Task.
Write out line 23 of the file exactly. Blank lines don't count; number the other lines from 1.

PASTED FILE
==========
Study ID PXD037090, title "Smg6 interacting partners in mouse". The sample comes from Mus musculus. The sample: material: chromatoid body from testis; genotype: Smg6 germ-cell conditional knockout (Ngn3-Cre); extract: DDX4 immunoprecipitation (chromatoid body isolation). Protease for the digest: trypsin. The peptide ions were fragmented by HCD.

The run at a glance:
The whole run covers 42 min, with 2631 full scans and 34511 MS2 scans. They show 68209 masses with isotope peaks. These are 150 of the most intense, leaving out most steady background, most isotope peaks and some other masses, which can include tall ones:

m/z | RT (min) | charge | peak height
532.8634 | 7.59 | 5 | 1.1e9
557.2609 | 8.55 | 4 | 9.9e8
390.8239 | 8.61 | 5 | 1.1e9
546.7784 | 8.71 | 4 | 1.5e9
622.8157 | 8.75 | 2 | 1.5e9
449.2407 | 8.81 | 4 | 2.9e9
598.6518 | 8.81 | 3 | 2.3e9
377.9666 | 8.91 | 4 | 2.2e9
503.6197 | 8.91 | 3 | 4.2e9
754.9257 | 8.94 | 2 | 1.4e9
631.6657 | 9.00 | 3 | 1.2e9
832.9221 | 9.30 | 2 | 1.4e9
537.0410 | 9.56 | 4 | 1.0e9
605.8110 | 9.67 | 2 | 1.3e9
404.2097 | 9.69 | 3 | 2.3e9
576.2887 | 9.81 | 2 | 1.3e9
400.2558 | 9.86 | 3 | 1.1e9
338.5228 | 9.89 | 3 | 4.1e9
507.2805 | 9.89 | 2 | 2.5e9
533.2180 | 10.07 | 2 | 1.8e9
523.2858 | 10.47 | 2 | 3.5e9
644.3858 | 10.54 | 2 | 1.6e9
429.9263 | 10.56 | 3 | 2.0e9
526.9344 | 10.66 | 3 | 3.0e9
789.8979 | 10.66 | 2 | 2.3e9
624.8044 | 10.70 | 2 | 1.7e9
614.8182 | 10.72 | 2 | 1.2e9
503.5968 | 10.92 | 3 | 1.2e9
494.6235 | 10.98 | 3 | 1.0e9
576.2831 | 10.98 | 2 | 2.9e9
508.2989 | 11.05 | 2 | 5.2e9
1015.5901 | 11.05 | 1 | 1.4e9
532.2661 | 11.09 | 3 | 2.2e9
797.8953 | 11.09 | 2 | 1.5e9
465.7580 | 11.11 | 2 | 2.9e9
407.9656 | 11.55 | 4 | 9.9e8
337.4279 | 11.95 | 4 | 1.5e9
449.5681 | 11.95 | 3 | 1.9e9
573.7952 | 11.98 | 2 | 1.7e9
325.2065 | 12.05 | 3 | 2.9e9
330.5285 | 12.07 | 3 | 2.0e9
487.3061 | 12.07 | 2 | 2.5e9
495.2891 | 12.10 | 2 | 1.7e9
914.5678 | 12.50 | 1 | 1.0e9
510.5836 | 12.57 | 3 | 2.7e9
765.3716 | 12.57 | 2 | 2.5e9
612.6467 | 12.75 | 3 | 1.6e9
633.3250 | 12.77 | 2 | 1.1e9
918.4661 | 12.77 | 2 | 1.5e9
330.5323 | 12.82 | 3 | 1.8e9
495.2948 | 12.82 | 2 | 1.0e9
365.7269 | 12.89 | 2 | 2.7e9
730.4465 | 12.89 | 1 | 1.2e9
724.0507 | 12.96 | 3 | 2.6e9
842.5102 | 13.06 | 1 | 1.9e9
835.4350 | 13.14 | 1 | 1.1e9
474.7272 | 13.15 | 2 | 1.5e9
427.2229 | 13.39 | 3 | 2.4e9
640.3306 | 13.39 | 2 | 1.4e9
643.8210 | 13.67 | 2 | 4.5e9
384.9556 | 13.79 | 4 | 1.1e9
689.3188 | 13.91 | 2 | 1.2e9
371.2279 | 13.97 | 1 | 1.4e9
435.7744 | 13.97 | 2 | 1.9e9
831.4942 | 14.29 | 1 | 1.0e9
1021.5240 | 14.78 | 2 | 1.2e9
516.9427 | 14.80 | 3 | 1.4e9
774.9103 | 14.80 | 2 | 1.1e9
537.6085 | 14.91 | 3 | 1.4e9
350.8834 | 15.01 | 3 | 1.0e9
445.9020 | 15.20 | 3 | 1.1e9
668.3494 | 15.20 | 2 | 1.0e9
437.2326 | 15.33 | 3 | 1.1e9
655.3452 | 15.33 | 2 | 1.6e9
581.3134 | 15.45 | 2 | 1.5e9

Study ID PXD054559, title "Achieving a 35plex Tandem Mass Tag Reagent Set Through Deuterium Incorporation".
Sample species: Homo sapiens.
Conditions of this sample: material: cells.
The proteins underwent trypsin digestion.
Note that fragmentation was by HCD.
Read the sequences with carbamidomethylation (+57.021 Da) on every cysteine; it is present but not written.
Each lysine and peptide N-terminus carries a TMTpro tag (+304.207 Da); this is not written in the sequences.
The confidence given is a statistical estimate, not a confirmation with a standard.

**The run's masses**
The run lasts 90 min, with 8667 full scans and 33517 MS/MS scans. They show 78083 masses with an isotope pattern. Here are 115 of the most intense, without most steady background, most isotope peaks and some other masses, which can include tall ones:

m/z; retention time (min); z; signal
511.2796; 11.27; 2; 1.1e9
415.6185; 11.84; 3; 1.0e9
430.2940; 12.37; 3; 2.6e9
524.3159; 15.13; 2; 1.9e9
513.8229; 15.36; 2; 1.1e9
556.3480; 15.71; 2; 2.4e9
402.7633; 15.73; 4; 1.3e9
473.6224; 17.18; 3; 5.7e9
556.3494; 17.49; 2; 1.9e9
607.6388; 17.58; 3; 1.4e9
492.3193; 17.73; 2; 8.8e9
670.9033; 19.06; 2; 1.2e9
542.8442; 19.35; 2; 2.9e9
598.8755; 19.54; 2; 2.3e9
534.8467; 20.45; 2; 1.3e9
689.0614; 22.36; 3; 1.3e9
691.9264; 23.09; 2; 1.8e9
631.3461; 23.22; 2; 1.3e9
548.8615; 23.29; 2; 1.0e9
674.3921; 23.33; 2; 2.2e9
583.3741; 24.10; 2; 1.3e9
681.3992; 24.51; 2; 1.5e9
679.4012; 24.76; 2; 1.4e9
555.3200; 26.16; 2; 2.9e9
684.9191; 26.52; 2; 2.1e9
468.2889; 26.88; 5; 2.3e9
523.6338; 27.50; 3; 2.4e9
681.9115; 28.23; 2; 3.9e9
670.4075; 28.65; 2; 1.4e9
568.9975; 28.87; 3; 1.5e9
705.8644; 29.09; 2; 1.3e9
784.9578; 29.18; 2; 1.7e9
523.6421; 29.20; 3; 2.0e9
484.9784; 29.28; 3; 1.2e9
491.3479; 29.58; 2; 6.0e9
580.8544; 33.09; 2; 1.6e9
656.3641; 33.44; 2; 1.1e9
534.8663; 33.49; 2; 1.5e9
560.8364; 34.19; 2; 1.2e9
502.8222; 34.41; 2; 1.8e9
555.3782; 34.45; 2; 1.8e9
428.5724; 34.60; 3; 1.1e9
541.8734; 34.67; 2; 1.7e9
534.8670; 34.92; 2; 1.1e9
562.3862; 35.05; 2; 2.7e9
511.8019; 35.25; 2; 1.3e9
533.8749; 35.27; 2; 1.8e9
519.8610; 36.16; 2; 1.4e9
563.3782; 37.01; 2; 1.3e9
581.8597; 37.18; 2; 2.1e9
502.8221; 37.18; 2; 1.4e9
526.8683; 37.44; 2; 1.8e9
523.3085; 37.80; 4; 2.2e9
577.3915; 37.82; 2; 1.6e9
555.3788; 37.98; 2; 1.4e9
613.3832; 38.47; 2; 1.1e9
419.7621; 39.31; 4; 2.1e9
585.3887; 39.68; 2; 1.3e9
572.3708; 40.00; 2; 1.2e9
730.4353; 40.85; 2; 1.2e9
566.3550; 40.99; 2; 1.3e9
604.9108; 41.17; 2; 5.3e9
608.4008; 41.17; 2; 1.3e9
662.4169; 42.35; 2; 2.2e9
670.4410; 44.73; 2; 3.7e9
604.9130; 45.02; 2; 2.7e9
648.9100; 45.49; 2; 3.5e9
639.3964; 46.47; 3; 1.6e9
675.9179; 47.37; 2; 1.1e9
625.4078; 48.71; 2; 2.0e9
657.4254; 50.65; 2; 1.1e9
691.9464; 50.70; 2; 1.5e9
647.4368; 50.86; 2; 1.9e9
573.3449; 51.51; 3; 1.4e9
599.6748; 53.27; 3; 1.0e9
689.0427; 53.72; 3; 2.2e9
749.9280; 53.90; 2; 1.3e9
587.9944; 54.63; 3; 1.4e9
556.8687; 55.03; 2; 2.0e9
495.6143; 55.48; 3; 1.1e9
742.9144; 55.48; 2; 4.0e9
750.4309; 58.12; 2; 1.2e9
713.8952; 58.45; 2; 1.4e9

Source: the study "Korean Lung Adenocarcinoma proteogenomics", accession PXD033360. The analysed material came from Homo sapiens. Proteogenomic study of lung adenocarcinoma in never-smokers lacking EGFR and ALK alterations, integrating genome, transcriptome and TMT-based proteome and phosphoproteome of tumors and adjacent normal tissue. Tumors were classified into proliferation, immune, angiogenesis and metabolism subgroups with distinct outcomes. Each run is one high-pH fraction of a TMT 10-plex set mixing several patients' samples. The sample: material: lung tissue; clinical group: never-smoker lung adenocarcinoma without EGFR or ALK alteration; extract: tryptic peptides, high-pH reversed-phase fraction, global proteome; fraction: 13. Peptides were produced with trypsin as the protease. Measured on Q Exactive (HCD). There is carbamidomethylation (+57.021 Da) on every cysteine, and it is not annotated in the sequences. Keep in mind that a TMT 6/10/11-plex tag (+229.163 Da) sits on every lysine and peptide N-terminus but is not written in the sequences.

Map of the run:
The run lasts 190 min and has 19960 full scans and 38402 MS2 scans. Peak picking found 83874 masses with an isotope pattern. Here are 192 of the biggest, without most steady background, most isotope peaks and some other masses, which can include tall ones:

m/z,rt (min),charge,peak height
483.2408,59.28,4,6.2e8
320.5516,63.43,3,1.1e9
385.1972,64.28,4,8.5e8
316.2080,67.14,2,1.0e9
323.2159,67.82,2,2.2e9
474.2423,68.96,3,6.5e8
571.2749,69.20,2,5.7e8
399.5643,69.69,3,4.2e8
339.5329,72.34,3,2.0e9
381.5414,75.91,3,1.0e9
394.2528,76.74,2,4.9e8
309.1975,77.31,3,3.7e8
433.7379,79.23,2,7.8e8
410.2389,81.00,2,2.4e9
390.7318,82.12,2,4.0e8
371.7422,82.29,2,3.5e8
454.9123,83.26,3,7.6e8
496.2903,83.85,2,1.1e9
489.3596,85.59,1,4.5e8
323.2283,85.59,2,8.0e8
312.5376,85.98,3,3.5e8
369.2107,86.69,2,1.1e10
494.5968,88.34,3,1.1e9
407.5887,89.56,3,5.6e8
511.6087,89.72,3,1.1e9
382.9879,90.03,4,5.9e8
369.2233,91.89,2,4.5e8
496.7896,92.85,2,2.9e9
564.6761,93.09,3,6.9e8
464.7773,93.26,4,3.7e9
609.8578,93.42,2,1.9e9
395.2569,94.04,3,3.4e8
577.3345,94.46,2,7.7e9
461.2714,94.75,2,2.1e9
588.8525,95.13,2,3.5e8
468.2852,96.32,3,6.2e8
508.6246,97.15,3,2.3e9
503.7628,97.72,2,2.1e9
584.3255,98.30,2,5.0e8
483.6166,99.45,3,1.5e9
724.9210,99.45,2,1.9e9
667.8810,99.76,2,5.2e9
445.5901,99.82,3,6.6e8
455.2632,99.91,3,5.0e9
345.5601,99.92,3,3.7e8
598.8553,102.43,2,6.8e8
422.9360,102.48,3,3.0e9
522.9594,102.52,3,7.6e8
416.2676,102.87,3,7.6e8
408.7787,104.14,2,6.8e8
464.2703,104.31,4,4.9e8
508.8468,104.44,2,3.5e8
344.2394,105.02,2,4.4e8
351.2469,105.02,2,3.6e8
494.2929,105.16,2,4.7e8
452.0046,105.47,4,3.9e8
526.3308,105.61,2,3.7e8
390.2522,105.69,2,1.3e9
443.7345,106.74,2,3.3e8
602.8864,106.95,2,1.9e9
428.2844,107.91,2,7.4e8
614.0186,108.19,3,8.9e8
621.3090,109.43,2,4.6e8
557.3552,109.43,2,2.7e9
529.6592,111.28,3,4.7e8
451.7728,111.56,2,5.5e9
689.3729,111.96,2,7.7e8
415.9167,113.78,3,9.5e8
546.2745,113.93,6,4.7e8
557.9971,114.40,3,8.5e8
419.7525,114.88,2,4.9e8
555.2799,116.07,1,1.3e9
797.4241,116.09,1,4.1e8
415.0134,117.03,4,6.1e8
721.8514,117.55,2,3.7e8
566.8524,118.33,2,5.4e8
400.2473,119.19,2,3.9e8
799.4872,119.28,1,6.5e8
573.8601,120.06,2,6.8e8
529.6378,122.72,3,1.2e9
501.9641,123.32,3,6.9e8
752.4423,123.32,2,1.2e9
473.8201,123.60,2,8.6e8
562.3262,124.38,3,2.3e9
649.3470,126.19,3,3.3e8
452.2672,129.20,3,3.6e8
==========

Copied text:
507.2805 | 9.89 | 2 | 2.5e9